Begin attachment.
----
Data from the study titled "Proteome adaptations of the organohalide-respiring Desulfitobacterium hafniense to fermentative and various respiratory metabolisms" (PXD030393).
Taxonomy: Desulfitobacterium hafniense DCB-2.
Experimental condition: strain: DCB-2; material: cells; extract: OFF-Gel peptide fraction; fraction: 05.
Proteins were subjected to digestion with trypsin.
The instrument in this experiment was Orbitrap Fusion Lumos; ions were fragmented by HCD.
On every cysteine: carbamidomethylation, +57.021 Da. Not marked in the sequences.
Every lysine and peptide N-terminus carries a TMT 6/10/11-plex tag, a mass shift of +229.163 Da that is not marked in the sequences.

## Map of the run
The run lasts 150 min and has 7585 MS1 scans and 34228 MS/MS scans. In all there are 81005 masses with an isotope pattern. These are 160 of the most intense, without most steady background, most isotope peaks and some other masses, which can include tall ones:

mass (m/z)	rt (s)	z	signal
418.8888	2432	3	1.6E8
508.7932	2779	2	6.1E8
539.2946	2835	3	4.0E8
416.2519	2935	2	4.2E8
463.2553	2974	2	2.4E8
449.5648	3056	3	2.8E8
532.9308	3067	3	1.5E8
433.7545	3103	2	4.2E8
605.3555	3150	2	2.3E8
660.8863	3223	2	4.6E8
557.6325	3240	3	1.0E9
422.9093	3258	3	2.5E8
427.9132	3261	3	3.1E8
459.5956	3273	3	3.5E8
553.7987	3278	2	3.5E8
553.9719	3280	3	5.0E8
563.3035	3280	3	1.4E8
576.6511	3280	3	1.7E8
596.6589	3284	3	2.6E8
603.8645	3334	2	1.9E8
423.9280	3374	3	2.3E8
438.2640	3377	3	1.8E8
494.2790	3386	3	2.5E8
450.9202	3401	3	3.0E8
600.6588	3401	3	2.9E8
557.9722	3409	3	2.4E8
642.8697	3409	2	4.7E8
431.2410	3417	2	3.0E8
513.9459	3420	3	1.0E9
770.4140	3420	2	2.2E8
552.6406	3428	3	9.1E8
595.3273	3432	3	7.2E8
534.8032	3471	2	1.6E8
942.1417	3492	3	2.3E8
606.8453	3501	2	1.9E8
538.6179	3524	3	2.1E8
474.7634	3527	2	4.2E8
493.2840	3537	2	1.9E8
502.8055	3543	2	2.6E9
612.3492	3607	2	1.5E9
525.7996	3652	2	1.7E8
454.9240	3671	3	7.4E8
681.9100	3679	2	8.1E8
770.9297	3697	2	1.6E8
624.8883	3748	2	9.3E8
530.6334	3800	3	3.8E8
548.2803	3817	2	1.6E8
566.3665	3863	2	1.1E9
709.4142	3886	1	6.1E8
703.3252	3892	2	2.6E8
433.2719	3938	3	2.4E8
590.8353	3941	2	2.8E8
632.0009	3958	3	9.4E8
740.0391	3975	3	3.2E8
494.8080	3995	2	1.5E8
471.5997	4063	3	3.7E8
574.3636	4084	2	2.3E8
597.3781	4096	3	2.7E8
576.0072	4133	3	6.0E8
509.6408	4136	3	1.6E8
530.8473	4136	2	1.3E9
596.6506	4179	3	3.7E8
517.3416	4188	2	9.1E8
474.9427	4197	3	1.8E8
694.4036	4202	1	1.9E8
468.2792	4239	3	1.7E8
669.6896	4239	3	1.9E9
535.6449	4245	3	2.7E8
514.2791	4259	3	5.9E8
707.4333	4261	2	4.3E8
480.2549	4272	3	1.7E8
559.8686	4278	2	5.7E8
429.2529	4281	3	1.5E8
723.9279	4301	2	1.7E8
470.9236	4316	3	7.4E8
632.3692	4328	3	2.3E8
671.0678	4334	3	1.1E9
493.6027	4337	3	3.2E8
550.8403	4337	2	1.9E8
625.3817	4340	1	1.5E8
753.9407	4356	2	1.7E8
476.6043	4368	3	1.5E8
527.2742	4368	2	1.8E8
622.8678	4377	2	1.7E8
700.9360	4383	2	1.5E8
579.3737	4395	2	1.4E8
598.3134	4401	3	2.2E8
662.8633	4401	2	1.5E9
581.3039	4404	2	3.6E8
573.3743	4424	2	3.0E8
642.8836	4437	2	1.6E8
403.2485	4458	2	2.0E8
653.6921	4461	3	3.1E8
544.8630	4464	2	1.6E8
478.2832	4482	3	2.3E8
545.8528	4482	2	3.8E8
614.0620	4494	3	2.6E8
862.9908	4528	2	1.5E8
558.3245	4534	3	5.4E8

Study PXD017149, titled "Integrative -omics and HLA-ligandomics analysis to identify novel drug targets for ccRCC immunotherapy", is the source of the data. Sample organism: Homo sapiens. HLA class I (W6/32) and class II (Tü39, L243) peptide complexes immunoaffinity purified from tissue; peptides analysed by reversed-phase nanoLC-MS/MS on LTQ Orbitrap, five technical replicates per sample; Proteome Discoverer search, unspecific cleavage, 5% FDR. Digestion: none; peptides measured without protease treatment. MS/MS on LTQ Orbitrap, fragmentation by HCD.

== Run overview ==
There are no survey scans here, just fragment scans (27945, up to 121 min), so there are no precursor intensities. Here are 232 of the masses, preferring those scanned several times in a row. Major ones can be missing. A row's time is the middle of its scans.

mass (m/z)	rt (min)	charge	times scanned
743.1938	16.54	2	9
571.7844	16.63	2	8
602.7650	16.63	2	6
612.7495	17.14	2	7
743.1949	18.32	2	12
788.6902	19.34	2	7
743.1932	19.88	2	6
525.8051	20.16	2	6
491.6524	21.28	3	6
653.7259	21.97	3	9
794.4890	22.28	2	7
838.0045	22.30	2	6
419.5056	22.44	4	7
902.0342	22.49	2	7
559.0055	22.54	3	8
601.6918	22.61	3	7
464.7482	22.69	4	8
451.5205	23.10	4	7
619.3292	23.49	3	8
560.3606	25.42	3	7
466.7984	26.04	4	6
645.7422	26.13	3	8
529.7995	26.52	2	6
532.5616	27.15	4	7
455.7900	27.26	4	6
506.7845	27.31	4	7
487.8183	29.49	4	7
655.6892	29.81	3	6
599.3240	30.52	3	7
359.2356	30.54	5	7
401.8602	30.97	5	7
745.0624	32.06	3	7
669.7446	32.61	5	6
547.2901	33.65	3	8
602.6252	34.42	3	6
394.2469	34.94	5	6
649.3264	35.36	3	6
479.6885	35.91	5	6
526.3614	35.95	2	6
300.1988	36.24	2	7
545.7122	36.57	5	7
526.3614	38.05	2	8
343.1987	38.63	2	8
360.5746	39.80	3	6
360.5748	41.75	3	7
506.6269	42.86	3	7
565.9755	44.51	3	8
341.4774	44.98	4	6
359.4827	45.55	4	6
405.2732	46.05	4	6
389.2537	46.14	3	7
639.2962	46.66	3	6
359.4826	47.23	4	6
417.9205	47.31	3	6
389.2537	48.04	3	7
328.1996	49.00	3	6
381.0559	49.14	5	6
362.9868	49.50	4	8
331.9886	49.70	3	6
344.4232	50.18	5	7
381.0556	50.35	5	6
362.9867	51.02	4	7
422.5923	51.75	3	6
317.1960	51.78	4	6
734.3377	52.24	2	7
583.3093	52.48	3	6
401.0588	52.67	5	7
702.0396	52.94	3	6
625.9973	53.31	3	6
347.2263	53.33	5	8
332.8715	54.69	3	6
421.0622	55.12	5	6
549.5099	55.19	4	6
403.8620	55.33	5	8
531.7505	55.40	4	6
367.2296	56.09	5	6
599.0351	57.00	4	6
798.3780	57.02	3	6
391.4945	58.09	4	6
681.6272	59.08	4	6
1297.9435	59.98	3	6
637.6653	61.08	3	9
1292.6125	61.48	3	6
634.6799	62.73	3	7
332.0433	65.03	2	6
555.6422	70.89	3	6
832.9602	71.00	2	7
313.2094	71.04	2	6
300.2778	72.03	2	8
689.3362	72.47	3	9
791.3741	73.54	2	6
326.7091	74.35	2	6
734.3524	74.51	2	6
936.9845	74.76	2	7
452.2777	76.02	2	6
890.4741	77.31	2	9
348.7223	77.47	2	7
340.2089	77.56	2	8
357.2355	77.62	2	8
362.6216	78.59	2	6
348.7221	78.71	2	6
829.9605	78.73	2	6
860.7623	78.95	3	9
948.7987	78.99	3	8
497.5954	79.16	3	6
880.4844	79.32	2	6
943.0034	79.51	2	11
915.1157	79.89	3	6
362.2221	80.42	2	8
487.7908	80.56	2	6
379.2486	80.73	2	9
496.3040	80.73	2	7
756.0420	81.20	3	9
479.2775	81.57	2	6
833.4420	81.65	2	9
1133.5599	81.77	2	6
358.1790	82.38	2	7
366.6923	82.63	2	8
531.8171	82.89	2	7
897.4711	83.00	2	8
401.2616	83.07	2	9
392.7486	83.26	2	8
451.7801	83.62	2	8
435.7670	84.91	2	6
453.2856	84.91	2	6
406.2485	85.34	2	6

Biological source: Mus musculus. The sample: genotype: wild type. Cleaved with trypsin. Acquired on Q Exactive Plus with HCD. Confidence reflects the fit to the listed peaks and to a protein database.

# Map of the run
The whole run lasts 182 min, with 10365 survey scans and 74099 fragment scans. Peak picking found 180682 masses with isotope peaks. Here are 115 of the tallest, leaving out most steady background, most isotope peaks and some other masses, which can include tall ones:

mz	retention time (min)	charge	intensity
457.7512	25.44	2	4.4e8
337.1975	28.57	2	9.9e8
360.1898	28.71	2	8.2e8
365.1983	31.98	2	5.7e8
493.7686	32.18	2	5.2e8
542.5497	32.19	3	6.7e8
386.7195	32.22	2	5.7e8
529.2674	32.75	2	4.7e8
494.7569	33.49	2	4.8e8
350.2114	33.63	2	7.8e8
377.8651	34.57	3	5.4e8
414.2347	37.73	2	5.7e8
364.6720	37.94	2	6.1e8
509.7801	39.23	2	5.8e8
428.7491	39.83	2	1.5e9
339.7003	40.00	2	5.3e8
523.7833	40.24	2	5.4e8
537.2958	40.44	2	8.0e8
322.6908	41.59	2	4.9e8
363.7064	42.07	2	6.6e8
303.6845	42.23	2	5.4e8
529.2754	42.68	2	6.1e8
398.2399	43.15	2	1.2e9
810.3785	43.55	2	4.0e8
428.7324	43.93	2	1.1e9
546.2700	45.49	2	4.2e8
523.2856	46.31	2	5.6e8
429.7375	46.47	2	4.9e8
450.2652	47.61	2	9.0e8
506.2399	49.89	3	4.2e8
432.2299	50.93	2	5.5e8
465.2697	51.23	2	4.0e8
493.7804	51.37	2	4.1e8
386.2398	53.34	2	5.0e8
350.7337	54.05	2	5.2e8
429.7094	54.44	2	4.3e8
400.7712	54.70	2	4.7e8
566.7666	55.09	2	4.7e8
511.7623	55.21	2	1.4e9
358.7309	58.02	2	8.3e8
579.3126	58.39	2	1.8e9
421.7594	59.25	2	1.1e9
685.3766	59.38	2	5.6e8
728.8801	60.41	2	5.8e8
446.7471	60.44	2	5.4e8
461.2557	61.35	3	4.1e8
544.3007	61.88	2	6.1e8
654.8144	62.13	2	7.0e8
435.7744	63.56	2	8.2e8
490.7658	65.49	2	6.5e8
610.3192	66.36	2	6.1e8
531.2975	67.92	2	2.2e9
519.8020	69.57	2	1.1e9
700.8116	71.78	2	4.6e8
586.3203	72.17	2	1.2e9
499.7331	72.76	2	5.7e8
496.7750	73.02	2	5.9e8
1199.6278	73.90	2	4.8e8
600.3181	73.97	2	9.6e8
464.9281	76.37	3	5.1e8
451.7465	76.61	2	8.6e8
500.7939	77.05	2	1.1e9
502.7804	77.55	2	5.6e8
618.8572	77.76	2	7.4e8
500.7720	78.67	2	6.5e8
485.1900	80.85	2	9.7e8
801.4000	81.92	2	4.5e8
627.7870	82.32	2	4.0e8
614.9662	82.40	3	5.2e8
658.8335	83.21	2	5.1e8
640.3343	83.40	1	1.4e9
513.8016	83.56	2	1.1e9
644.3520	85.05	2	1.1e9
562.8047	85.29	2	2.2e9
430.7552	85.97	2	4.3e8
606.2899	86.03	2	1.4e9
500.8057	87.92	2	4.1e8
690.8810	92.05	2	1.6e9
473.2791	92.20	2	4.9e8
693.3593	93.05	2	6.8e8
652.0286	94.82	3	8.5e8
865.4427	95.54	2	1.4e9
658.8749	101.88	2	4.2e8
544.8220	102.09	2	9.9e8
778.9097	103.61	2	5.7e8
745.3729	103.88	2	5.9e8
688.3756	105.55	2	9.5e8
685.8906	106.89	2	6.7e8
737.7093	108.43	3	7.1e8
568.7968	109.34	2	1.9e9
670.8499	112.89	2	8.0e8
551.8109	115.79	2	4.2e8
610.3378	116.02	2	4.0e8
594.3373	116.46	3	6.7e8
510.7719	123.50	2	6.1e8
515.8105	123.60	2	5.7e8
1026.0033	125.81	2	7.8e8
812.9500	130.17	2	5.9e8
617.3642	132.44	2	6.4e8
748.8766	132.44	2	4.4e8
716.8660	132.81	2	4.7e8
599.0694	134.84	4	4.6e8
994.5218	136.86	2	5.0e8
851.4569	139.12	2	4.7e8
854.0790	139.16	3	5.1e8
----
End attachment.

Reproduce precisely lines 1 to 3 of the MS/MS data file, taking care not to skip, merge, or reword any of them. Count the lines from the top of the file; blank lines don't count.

Data from the study titled "Proteome adaptations of the organohalide-respiring Desulfitobacterium hafniense to fermentative and various respiratory metabolisms" (PXD030393).
Taxonomy: Desulfitobacterium hafniense DCB-2.
Experimental condition: strain: DCB-2; material: cells; extract: OFF-Gel peptide fraction; fraction: 05.